March 19 – 25 is National Horticultural Therapy Week. Its purpose is "to encourage others to help expand and elevate horticultural therapy as a profession."
People who interact with plants are healthier. Thus, using plants in therapy to help improve a person's body, mind and spirit just make good sense.
Horticultural Therapy is a growing profession and field of study. Although horticulture has been used as therapy for centuries, today it is a global practice used to treat those of all ages and abilities. It is used in rehabilitation and vocational centers, youth outreach programs, nursing homes, hospitals, hospices, prisons, schools, mental health centers, and more.
The numbers of those living with a disability in our University of Illinois Extension Unit is higher that the state average. In 2010, it was estimated that those with a disability who are not institutionalized make up 10.6% of the Illinois' total population. All four counties in our Extension Unit are higher than this state estimate with Fulton at 14.7%, Mason at 16.4%, Peoria at 11.1%, and Tazewell at 11.1%.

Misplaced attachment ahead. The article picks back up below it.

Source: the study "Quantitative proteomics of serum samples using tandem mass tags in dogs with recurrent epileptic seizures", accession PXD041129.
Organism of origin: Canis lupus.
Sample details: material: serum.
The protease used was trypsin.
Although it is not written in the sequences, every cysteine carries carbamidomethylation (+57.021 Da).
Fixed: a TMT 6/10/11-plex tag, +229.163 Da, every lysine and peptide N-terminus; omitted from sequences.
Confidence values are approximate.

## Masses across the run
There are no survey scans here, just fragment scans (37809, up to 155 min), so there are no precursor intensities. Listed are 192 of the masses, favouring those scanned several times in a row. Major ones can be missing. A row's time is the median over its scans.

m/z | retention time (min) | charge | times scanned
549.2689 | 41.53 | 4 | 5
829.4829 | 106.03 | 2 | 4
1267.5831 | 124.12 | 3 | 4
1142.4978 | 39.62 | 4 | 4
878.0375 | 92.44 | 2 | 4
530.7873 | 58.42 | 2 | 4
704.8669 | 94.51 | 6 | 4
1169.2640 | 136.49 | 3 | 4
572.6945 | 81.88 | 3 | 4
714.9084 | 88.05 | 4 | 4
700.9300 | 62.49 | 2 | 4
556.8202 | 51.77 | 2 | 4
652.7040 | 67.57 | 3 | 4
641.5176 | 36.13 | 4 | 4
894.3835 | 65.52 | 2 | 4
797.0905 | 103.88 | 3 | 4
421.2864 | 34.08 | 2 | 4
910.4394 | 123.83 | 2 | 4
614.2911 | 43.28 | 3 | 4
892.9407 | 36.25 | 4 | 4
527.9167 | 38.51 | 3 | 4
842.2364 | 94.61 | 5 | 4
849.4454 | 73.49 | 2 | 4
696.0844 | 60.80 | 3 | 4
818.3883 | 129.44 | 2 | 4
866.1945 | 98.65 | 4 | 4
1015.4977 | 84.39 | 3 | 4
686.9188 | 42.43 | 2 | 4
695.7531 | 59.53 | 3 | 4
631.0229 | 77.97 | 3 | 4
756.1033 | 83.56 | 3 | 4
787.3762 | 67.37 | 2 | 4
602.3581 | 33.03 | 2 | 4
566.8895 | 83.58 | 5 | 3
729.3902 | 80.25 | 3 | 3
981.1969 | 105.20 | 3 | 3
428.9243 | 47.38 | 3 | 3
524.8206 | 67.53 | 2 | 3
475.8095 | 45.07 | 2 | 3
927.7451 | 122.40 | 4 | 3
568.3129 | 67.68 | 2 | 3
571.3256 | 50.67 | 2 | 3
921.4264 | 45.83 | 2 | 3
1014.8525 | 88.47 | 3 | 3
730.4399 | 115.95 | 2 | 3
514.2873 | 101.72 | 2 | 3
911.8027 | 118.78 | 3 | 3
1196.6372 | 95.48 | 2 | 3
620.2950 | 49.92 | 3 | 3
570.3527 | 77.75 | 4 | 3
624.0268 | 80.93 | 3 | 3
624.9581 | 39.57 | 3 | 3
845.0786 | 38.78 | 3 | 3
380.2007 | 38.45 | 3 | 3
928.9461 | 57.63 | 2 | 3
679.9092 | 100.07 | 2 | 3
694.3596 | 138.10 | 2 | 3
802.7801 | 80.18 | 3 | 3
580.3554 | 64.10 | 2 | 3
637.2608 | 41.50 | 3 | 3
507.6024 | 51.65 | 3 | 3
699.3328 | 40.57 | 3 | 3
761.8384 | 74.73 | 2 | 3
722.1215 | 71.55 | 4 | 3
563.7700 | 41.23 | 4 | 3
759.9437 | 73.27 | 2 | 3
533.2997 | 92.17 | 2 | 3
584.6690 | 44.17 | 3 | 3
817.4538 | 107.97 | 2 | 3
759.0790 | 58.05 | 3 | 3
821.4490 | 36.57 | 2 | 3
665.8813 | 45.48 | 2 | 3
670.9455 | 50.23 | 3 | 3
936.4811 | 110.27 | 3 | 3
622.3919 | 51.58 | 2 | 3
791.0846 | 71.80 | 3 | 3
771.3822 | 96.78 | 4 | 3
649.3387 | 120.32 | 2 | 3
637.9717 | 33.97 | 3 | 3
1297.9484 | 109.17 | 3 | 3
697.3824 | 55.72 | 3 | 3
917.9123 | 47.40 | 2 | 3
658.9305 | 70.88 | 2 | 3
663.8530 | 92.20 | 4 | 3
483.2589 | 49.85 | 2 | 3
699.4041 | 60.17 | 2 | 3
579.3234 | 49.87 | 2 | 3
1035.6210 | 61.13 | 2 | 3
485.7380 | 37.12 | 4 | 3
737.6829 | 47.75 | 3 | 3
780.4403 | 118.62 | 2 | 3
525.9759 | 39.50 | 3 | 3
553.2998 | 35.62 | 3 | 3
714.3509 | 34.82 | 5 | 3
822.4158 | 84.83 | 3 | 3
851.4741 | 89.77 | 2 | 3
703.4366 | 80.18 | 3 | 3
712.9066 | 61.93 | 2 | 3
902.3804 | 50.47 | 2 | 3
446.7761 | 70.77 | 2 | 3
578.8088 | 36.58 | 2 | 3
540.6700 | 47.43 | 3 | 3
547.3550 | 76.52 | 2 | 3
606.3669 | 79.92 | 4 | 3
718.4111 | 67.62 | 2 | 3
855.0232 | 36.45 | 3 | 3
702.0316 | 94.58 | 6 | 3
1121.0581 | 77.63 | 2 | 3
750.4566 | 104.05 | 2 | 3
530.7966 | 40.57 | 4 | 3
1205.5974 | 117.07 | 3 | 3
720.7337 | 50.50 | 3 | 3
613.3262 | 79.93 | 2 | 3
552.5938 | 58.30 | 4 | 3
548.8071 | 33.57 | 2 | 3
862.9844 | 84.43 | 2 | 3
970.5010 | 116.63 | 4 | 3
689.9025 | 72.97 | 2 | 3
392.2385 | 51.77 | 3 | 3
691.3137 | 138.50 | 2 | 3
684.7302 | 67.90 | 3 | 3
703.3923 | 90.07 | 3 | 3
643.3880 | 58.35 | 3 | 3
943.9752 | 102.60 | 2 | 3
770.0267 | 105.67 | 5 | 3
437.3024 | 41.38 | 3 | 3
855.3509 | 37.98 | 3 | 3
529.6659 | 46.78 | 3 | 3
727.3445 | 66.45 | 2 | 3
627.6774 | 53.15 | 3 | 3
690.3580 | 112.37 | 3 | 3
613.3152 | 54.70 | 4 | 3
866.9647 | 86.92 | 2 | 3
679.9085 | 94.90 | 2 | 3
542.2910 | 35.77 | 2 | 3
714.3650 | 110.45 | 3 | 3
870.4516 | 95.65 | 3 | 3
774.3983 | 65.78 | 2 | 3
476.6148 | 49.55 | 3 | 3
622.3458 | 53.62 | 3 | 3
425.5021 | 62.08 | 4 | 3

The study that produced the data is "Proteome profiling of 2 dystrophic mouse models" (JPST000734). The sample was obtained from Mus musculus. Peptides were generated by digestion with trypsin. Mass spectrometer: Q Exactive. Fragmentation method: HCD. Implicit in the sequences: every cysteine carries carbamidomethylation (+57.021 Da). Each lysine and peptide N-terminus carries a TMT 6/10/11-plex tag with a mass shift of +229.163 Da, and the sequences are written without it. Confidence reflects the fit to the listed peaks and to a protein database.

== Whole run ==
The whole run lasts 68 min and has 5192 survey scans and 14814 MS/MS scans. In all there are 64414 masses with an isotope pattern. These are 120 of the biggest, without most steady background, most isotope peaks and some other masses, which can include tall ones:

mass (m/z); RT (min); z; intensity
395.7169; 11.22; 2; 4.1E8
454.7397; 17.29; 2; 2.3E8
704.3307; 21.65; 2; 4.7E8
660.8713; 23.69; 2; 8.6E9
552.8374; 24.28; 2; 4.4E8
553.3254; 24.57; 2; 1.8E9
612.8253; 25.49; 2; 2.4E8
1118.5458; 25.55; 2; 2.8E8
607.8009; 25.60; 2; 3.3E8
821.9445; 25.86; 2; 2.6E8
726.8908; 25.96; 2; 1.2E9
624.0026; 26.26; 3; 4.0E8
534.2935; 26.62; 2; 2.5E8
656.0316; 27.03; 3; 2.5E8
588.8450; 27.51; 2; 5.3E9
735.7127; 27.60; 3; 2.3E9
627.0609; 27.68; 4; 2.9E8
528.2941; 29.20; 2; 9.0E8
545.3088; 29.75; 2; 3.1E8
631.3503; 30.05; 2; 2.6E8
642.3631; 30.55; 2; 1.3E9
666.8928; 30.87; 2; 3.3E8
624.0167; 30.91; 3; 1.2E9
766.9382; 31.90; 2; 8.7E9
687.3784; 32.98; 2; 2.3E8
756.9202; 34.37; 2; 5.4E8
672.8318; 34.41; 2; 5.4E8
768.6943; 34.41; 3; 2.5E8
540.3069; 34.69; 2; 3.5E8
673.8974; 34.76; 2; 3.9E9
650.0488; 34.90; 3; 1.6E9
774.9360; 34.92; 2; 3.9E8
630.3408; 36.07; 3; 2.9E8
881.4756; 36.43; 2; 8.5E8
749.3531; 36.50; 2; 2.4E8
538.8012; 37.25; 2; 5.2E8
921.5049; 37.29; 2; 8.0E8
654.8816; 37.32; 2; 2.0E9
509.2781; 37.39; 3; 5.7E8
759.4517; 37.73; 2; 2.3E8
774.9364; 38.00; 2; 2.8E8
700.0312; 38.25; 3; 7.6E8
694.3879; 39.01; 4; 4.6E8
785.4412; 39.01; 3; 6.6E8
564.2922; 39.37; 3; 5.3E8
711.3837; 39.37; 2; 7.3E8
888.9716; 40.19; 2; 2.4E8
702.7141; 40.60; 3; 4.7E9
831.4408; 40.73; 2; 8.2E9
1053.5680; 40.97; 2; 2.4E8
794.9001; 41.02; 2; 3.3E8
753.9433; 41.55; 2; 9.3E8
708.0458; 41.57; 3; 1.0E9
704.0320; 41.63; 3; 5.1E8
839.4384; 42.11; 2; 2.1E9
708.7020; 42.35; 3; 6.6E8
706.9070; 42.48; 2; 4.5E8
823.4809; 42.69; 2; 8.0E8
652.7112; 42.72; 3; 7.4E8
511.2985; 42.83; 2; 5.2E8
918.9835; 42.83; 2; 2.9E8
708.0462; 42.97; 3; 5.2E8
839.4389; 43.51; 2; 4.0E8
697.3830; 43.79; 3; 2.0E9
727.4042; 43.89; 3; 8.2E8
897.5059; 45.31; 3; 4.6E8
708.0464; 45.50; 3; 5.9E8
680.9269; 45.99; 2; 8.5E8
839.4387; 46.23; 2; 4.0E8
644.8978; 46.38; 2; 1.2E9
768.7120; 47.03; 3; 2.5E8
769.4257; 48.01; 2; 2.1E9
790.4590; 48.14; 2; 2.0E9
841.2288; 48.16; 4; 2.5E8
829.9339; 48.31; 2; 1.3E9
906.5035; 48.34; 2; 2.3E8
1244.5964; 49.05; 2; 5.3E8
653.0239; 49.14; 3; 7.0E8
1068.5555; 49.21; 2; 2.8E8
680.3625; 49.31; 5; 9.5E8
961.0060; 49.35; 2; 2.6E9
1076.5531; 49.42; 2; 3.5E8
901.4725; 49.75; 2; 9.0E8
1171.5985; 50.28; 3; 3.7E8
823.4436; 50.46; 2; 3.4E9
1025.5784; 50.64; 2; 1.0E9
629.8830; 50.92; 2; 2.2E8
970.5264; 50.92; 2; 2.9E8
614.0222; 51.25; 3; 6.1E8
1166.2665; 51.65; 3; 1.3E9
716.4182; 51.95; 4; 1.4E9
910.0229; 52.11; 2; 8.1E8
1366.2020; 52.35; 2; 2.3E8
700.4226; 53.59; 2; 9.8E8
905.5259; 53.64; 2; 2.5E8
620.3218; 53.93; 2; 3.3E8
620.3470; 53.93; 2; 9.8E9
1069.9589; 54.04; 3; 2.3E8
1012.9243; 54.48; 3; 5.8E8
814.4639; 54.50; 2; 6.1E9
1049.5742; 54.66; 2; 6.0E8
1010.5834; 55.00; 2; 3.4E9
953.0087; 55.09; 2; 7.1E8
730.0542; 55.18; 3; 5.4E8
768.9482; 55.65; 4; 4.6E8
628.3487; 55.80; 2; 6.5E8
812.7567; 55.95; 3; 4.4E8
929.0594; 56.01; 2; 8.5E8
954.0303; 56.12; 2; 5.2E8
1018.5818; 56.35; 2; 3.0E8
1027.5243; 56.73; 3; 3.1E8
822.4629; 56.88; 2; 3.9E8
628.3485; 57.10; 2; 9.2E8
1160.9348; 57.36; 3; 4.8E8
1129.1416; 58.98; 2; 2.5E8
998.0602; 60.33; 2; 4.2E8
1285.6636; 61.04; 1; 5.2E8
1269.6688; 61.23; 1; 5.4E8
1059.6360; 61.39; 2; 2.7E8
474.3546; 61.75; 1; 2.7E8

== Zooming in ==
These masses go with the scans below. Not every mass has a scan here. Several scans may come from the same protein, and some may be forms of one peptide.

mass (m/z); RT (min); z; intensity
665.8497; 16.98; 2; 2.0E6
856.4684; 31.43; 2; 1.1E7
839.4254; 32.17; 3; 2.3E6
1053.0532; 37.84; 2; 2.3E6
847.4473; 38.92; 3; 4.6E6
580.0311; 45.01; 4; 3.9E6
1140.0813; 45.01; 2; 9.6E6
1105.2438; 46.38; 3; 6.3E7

We at University of Illinois Extension are committed to reaching our under-served audiences. Thus, we are training staff and volunteers about how to add, enhance, and improve projects and programs to reach these individuals better.
For the past two years, University of Illinois Extension staff and volunteers serving Fulton, Mason, Peoria, and Tazewell counties have attended Horticultural Therapy Symposiums at Rotary Gardens in Janesville, Wisconsin. Also attending training were staff from the Schramm Educational Center in Pekin. Attendees learned adaptive gardening strategies that will help folks be more involved with gardening. A Master Gardener attendee wrote, "I loved learning about sensor stimulation when training to be an Activities Assistant and working in memory care."
These training opportunities were partially funded by a donation from the Knights of Columbus of Pekin. Those attending the Wisconsin training are passing along their new knowledge to other Master Gardeners. Other garden-based therapy projects in these four counties include work at nursing homes, prisons, schools, youth outreach programs, and more.
To learn more about horticultural therapy, go to the American Horticultural Therapy Association website at ahta.org.